After digging the ditch, you have a nice place to store data. But that place to store data is not a static repository. It is a moving river, where data flows freely. Data is created by CAD users, deposited into the river, and then flows downstream to manufacturing shop floors, documentation departments, and customers, and other consumers of the data.

When your data management metaphor is a river, you can gain valuable insights into managing the data in your organization. These four V’s demonstrate things about the rivers of data that can help you understand and solve some of the data problems in your organization.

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Market Survey Says PDM Remains a High Priority

The 2016 edition of the Business Advantage Worldwide CAD Trends survey has been released, and product data management is forecast for strong growth in the next 12 months and remains a high priority technology among engineering-driven companies.

The annual survey gathers data from more than 600 managers and other leaders at engineering-driven companies, evenly split between the Americas, Europe/Middle East/Africa and Asia/Pacific. 78% of respondents are in small or medium sized businesses.

The survey says only 28% of engineering firms surveyed are now using PDM. But when asked about buying plans in the following months and years, PDM installations are projected to rise by 21% in 12 months and 39% within 3-5 years. (See chart below, republished courtesy of Business Advantage). (more…)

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Your EDM/PDM Summer Reading List

Summer seems to be the time when people catch up on their reading. If you haven’t already read our blog end-to-end, then you might want your to-read list to include these ten most popular articles of 2016. Enjoy and learn!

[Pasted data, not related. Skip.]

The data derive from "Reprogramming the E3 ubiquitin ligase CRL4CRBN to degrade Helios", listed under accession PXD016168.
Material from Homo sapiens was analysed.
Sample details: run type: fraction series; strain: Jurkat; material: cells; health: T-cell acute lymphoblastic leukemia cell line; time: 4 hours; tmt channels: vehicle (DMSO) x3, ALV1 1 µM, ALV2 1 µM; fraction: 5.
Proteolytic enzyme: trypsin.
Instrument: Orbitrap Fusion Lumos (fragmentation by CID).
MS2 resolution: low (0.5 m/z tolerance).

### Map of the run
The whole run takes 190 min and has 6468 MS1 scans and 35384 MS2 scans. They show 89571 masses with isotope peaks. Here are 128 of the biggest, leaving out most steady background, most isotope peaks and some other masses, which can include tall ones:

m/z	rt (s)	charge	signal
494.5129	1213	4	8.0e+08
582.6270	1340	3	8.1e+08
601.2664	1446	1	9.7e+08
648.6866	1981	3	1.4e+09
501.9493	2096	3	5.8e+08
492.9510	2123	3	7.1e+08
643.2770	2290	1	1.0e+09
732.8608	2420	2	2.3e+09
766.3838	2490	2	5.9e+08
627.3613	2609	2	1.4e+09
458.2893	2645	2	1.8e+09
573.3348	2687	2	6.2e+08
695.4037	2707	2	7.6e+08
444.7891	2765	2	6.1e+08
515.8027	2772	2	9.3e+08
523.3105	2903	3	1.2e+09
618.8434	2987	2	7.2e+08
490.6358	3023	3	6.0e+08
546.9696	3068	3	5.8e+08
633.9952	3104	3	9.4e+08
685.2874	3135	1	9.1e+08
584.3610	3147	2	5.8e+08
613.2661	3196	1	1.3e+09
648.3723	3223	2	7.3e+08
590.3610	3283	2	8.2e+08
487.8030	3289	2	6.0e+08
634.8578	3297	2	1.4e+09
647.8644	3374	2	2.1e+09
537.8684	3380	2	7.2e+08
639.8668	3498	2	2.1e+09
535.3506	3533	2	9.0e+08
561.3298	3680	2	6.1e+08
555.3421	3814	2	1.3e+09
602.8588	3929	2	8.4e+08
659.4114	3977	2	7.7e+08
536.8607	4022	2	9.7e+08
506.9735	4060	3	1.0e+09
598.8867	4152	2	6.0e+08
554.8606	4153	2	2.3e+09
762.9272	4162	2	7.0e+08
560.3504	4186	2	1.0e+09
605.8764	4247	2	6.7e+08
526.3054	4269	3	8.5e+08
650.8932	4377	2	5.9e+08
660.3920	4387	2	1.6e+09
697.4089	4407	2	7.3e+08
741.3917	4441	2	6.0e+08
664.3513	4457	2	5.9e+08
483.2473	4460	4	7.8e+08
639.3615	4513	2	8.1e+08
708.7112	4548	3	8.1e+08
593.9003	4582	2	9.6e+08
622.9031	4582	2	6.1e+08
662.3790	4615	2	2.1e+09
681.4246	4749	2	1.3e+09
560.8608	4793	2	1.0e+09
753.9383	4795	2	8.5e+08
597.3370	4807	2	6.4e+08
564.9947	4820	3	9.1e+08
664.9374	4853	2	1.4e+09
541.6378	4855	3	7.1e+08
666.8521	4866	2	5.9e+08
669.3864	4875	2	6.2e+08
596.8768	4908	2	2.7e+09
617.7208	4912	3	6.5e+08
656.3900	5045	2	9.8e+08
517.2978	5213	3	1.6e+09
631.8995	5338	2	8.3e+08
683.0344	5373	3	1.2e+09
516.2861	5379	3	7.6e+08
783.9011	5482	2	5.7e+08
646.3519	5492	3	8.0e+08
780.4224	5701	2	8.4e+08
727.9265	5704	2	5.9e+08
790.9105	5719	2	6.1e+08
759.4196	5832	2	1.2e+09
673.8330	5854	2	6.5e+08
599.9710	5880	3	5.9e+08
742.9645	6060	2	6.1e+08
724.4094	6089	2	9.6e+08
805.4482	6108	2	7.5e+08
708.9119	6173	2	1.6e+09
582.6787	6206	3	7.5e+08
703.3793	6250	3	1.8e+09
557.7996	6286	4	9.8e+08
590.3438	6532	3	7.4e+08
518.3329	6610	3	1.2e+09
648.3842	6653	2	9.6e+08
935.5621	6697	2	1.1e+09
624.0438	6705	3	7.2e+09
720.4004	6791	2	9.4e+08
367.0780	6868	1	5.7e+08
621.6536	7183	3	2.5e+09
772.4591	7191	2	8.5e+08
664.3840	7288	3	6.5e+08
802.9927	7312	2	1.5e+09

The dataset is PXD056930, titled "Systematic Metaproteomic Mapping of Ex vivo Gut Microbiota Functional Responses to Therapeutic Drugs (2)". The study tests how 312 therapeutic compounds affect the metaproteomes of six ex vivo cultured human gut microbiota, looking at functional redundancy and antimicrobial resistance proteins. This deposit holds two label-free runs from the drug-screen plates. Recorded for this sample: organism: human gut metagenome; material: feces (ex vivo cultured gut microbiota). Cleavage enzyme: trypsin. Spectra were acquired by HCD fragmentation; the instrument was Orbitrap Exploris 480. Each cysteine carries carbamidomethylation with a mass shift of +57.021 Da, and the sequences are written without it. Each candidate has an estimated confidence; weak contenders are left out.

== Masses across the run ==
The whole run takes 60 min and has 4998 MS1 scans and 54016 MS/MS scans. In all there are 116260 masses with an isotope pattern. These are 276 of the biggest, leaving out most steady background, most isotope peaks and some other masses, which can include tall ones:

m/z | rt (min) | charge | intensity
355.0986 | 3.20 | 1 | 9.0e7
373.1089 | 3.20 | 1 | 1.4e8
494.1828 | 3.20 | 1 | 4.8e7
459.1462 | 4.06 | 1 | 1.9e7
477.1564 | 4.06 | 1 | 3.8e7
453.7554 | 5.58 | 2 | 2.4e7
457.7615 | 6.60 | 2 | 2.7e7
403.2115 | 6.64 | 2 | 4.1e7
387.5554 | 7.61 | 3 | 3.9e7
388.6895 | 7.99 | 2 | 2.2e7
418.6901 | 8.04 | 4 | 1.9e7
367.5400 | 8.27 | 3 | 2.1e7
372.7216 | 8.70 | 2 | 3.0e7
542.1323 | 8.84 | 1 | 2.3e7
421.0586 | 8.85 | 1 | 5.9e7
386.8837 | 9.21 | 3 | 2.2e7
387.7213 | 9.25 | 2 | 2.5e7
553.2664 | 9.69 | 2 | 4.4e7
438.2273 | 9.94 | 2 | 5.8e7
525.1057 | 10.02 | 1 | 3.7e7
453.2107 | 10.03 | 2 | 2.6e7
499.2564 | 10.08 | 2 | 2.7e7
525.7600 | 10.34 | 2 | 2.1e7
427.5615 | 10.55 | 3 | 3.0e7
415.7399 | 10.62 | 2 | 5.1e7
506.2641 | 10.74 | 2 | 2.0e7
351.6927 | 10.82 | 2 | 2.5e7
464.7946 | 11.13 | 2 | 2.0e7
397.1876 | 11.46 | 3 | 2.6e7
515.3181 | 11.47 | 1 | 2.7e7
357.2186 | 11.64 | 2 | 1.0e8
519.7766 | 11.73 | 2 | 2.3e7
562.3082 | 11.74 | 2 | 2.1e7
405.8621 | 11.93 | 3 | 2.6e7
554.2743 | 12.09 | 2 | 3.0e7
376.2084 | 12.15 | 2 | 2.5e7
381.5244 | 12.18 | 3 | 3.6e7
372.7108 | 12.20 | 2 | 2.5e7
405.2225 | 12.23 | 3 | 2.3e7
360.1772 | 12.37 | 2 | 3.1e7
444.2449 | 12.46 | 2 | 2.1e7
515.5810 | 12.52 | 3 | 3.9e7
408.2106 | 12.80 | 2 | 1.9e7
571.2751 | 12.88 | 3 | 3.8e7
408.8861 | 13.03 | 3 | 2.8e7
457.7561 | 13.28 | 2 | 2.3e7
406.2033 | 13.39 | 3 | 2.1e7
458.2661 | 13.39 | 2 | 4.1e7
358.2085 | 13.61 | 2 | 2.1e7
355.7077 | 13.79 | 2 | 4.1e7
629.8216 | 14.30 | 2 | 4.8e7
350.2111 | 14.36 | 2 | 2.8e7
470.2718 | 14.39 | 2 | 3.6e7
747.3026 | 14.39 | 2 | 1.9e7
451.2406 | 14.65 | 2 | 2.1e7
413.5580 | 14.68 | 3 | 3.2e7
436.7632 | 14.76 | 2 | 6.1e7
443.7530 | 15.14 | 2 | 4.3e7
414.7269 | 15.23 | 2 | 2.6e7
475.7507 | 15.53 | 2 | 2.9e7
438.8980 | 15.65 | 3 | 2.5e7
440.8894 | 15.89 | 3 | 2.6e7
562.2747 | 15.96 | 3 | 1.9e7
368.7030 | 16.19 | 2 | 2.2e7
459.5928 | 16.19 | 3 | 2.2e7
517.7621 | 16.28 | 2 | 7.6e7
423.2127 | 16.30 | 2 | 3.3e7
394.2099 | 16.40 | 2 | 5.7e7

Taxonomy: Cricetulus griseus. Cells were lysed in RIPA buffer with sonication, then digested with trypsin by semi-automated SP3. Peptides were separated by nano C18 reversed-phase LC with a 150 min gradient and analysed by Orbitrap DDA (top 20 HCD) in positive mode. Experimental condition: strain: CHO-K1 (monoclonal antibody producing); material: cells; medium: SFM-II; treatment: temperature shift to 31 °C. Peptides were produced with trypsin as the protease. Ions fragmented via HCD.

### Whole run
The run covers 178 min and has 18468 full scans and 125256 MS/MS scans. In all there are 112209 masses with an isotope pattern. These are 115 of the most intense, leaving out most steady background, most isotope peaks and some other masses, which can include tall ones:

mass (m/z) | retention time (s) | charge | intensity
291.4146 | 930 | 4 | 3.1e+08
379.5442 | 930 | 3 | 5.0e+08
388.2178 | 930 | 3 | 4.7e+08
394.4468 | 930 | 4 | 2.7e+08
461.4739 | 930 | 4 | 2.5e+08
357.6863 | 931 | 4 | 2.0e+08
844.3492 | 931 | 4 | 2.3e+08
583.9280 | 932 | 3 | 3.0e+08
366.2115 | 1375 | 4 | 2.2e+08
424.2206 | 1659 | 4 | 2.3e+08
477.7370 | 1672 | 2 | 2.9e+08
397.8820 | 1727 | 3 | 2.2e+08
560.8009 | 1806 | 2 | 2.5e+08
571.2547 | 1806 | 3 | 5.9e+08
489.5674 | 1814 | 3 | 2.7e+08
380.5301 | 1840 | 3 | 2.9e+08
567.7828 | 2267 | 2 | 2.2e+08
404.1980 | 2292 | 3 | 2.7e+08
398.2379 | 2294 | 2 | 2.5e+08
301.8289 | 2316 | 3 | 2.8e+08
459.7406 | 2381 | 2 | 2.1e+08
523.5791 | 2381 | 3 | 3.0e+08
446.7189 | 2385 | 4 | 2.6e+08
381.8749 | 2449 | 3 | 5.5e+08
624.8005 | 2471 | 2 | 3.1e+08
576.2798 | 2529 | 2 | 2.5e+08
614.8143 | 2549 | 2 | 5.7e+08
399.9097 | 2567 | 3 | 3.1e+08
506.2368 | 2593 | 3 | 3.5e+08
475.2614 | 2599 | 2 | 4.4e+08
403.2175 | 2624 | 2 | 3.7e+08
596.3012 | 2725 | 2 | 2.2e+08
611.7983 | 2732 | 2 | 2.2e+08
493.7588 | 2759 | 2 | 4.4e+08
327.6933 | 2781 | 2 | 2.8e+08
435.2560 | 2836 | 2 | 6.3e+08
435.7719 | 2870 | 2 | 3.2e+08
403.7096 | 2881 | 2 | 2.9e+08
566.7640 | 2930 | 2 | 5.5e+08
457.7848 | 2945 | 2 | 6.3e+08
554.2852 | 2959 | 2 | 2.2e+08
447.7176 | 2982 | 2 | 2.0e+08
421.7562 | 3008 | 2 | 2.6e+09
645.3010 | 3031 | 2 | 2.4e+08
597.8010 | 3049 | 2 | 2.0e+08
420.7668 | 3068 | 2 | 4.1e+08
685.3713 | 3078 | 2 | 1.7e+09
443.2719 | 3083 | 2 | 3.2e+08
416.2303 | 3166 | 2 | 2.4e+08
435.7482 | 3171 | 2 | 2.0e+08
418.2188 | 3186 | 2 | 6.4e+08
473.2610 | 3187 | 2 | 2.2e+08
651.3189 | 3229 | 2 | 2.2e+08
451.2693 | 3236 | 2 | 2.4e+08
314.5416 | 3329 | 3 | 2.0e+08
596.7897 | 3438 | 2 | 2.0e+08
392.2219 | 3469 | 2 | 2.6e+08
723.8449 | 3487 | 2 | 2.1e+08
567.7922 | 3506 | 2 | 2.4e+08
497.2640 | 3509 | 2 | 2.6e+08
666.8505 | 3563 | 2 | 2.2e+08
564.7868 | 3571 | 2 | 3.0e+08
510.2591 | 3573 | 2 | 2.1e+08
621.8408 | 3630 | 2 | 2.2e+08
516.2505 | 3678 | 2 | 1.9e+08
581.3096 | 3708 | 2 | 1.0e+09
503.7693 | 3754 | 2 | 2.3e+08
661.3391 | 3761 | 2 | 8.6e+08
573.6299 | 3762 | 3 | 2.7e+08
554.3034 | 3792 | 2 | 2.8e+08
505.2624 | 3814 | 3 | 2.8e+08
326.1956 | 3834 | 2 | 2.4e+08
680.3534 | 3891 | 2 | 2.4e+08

1. ‘KISS’ for PDM Implementation
    Synergis Adept offers a simple, powerful approach to EDM, with a “keep it simple for success” approach makes it popular with both users and administrators.
  2. Make your EDM Helpdesk more efficient.
    If you’re lucky enough to have a world class helpdesk team supporting your EDM solution, then you’re more likely to have a successful enterprise solution. Here’s how the Synergis Adept helpdesk team achieves high rankings from HDI and keeps customers working at top efficiency.
  3. Is your engineering company still unacquainted with EDM?
    If your company is still scratching its corporate head about how to manage enterprise data—and even worse, confusing storing data with managing it—then it is time to wake up and smell the coffee.
  4. Are you falling behind without CAD data management?
    Four of the five leading technologies in design/engineering have one thing in common: they create data. Which makes it all the more important to have CAD data management in place. Here’s a survey that underscores the importance the adopting product data management to manage your complex data.
  5. Ask questions, solve problems
    Our engineering team at Synergis Software put together a list of questions to ask when planning to implement an engineering document management system. Leverage this list to make sure you know what to ask your vendor about technology, finances, logistics, and workflow.
  6. Smart data management makes your company run smarter
    Adept’s vaulting approach to engineering information skips the rhetoric of big data and delivers fast data within the most useful context. Users get what they want, when they need it.
  7. Is your data management system at risk?
    Engineering workflow expert Robert Green explores the important issues revolving around CAD data management systems.
  8. Let’s rescue tribal knowledge from extinction
    A full-featured engineering document management (EDM) system will not only capture and preserve institutional knowledge; it will also automate the ability to serve up the information to the right people whenever needed.
  9. What about all that legacy data?
    You are excited to install the new engineering data management system, right? From here on, projects will be more visible, your data more accessible. But what do you do with the years of legacy data your company has accumulated? Todd Cummings of Synergis Software has 20 years of experience with data management, and gives insights into when to import legacy data—and when not to.
  10. Finding buried treasure at Greene, Tweed
    This multi-national manufacturer of high-performance elastomeric and thermoplastic materials needed a way to connect engineering data with its existing SAP operations system. After a long search, Greene, Tweed chose Synergis Adept not only for its ability to organize engineering data but for its ability to integrate with SAP.

Guest blogger Amina Saeed is Assistant Editor at Consilia Vektor, the research firm founded by regular Synergis Blog contributor Randall S. Newton.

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Improving Oil and Gas Industry Safety With Better Data Management